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Forest Man

For 40 years, a man planted a tree every day on a remote river island in India and grew a forest bigger than New York’s Central Park. 

Photography by William Douglas McMaster

Jadav Payeng, a Mising tribesman in India, began planting seeds and bamboo shoots on a deserted sandbar on Majuli Island in Assam in 1979. That summer, he stumbled on the freakish sight of hundreds of snakes floating ashore and dying in the scorching sun after floods washed them onto the banks of the Brahmaputra River.

“When I saw it, I thought we will also die this way in the heat, without any tree cover,” says Payeng, who was only 16 years old at the time. “I sat down and wept, and in the grief for those dead snakes, I created this forest.”

Every year, the northeastern state of Assam faces raging floods and droughts. In 1979 it had been hit by one of the most devastating. With persistent erosion and decline in forest cover, many of the islanders and animals lost their homes and lives. Out of his love of nature, the teenager sowed and nurtured a forest as a home to wild animals and to stop the land vanishing from beneath Brahmaputra’s relentless currents.

Over the course of four decades, Payeng worked religiously growing thousands of varieties of plants and trees without help from anyone. He transformed the once dry wasteland into a lush-green 1,400-acre oasis and brought Majuli, the world’s biggest river island, back to life. The forest, called the Molai Woods, provides shelter for hundreds of bird species, reptiles, wild boar, monkeys and deer, and even elephants, rhinos and tigers.

“When the animals came, it was the most joyous day of my life,” remembers Payeng, now 55. “Now people come from all across the world because the forest amazes them.” Widely considered a celebrated conservationist, he remains humble. “It’s not as if I did it alone,” Payeng told NPR. “You plant one or two trees, and they have to seed. And once they seed, the wind knows how to plant them; the birds here know how to sow them; cows know; elephants know; even the river knows.”

“What Payeng has done is to show that one person can make a huge, positive impact on the environment,” says Will McMaster, a Canadian filmmaker who made the short film Forest Man, documenting Payeng’s efforts to expand the woodland he cultivated. It won the 2014 Best Emerging Director award at the US pavilion at the Cannes Film Festival and has been viewed over 40 million times online.

McMaster recalls his sense of wonder of the forest: “When I first saw it, I couldn’t believe that someone could have planted so much and was concerned that people would think I’d made the whole story up. On the first day of shooting as Payeng took us deeper into the forest, I noticed rows of tall trees evenly spaced that only a human could have done.”

While the woodland flourished, it created other problems for his neighbours, who, like him, were mostly subsistence farmers. The wild elephants strayed into the village pastures and rice paddies, raiding and damaging crops, while the big cats preyed on farm animals. Angry islanders blamed Payeng and started cutting down, setting fire to trees and threatening to kill the animals. To defend the wildlife and encourage a peaceful co-existence, Payeng planted more bamboo, mango and banana trees for elephants and, as the deer herds grew, the tigers and leopards stopped coming out to the villages.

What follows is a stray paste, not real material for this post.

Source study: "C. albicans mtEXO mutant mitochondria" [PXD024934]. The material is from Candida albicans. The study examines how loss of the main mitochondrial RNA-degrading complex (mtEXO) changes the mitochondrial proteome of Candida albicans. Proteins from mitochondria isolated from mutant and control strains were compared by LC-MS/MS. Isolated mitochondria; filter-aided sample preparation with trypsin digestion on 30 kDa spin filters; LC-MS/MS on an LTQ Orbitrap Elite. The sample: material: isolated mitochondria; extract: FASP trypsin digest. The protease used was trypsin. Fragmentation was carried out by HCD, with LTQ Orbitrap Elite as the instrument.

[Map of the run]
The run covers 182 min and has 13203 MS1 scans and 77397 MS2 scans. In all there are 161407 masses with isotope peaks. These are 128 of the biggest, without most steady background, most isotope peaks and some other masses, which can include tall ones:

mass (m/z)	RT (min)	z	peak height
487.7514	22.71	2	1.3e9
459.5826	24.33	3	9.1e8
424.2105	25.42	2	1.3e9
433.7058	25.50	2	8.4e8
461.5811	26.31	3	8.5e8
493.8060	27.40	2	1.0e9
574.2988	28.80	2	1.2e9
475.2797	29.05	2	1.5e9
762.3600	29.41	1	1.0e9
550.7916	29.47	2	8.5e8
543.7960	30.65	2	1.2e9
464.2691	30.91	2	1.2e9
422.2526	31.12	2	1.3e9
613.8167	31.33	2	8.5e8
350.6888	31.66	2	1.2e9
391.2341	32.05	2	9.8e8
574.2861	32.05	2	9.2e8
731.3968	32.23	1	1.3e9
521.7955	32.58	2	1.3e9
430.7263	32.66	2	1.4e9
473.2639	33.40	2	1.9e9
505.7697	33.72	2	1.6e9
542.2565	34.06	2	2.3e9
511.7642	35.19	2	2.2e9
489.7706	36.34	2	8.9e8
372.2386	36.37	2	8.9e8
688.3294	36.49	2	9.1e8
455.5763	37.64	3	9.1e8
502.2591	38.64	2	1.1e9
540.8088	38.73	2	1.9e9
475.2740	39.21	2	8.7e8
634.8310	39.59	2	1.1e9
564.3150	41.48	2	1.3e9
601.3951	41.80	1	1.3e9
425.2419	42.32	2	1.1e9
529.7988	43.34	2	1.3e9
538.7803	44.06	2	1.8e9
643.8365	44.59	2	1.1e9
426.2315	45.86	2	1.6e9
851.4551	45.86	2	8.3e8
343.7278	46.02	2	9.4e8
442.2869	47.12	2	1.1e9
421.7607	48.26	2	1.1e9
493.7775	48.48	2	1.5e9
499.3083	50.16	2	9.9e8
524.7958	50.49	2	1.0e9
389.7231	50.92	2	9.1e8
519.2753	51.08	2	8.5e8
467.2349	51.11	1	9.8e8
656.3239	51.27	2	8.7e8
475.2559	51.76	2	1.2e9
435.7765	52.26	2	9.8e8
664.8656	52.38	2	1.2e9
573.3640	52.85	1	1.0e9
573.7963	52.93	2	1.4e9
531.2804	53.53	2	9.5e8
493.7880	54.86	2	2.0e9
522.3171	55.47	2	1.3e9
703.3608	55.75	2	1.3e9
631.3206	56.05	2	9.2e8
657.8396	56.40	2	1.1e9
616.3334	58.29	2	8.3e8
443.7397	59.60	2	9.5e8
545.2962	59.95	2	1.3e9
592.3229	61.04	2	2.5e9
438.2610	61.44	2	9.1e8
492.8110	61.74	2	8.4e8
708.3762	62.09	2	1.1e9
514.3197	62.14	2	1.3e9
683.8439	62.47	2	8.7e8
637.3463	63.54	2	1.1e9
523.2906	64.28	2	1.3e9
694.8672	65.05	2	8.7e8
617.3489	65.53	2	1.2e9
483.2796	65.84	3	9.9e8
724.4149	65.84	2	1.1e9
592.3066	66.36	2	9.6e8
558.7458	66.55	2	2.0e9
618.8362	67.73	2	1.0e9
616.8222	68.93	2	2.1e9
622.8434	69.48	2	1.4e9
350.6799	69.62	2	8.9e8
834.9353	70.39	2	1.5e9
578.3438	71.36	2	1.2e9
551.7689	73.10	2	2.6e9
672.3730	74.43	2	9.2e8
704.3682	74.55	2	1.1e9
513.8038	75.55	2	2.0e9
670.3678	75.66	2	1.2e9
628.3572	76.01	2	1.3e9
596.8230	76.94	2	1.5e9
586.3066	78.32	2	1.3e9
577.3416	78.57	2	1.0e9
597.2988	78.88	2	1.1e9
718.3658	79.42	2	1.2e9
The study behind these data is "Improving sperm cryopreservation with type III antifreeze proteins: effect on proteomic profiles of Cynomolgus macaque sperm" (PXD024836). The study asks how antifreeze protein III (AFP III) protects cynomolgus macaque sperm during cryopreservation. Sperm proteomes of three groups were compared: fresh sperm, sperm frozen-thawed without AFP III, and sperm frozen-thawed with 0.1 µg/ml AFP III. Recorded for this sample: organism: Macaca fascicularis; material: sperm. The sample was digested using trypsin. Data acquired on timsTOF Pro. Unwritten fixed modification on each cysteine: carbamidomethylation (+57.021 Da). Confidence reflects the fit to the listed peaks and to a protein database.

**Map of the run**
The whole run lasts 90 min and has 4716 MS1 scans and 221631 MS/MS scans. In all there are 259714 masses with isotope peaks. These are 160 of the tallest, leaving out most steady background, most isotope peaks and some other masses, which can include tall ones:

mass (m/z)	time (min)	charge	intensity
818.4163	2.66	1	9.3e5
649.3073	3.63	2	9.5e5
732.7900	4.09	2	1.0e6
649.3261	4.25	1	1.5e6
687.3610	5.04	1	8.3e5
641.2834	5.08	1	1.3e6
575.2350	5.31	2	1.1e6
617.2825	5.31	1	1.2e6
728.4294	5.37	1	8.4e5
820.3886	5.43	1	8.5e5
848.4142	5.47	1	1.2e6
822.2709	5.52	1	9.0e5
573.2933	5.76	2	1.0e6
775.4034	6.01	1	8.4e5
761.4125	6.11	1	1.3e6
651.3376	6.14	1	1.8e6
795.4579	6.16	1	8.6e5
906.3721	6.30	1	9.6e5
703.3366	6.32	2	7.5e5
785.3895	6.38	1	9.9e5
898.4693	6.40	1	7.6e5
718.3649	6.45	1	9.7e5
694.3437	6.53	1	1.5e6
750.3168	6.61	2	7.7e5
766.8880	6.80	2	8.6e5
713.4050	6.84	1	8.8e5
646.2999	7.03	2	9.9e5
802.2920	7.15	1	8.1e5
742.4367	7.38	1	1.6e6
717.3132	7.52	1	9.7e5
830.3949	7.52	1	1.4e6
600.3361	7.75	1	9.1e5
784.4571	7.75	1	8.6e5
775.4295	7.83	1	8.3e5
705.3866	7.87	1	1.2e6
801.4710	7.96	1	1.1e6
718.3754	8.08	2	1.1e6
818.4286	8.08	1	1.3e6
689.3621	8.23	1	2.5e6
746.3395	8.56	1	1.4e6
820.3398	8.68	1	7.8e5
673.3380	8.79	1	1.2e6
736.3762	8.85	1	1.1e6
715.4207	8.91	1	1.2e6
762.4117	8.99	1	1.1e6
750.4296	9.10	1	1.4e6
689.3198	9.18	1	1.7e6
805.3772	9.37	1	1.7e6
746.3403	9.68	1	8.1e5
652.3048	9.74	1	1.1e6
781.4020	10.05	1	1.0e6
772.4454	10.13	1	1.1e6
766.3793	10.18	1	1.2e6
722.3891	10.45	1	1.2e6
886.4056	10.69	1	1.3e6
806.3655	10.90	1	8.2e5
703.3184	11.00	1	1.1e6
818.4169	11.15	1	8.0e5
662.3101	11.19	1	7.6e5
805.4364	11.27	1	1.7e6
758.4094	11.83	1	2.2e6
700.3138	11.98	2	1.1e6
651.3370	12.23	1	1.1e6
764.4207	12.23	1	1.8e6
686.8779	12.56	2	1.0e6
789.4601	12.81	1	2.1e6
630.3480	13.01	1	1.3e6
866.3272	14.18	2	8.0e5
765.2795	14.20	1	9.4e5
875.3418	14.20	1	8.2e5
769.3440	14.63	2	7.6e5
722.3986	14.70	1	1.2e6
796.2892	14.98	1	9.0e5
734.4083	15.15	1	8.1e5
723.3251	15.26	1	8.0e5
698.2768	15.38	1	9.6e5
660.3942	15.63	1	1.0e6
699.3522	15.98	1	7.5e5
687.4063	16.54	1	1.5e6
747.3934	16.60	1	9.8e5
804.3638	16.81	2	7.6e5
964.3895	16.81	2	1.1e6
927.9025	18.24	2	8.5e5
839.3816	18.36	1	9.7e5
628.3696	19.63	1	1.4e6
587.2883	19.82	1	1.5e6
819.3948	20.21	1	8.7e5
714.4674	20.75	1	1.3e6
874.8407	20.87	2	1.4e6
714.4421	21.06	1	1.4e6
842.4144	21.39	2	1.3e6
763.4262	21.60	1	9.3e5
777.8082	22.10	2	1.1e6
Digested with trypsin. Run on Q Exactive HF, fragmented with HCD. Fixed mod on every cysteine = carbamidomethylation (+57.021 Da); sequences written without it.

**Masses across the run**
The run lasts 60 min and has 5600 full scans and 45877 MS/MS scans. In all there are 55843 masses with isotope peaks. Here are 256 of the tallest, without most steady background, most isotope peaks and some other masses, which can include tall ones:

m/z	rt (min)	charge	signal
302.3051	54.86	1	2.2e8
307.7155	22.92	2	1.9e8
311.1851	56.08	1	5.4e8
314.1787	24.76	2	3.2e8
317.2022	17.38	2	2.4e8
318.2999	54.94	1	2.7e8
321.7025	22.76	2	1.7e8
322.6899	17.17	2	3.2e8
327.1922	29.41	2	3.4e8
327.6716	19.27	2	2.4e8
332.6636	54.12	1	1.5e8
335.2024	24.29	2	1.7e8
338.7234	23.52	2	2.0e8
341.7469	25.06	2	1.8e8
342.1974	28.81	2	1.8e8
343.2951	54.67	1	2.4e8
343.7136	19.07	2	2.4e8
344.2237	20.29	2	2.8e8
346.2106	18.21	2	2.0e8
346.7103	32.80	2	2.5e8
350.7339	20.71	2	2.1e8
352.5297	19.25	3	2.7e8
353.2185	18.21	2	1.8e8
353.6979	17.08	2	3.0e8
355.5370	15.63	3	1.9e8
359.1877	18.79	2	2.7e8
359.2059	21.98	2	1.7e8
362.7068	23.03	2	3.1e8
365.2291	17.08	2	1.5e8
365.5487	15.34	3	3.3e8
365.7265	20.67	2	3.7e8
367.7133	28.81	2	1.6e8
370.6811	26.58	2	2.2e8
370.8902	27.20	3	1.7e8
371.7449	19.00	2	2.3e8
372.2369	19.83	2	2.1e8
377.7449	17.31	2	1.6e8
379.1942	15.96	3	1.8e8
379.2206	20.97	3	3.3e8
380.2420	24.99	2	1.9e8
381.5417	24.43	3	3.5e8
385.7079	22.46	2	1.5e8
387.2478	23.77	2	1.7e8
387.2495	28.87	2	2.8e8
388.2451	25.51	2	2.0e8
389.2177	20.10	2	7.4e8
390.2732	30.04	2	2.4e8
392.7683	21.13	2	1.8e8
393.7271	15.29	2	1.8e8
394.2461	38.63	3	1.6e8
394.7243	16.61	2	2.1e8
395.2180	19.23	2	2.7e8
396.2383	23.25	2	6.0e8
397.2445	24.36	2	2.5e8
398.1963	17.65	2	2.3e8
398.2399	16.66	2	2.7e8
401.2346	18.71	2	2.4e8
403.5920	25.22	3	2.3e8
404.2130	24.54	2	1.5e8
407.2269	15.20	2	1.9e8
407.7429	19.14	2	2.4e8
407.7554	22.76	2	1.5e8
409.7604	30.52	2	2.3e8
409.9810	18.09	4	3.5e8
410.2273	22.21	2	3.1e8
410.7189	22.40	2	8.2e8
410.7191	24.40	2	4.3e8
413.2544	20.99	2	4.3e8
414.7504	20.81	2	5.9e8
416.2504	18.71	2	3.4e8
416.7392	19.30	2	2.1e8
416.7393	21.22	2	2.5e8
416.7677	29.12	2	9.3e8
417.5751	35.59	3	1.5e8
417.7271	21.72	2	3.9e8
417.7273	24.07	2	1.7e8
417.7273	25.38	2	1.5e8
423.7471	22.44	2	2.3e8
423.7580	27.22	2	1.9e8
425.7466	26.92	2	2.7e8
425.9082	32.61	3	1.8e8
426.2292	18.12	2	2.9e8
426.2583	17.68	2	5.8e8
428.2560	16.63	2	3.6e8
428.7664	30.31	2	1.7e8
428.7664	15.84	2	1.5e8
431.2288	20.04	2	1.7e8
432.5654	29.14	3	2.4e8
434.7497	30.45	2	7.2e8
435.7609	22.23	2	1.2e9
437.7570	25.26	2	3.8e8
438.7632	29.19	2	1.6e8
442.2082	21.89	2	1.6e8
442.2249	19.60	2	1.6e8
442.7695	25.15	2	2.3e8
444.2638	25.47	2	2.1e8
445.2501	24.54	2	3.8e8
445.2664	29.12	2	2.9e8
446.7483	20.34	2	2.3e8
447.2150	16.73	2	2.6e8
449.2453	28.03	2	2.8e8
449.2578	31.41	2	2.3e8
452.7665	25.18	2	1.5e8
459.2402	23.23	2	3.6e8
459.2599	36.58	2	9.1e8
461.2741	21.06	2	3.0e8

Jadav Payeng (c) William Douglas McMaster

His Herculean reforestation contributions have earned him recognition in India and internationally, but perhaps not enough. Payeng lives with his wife and three children inside a bamboo hut he built, with no electricity, and sells cow and buffalo milk for his livelihood, which is his only source of income.

“I don’t think he cares about being recognised for what he’s done, he just cares about tending his forest,” says McMaster. “His life isn’t drastically different since we made the film. He gets a few international travellers and journalists visiting him. There have been a few interesting stories; one being that he was accused by some local authority of using his planting as a cover for illegal logging, which was hilarious. Poachers are a problem, too. Payeng has chased them out on occasion.”

The mission never ceases. Majuli, his island home, is slipping away and likely to be completely gone in a couple decades. The island has been lobbying for years to be named a UNESCO World Heritage site, which would grant it funding to protect itself from erosion. Payeng hopes to rejuvenate the entire island.

Aside from climate change, the most serious threat to the forest and its inhabitants comes from poachers and illegal loggers. “Nothing is safe from us, not even tigers or elephants. It is a huge forest and cannot be protected by a handful of rangers,” says Payeng, who, along with five of his fellow tribesmen, keeps a round-the-clock vigil on the woodland. “Humans have caused all these environmental problems. If we fight against nature, then nature will show us the error of our ways. We need to teach future generations to protect the Earth, otherwise there will be nothing left.”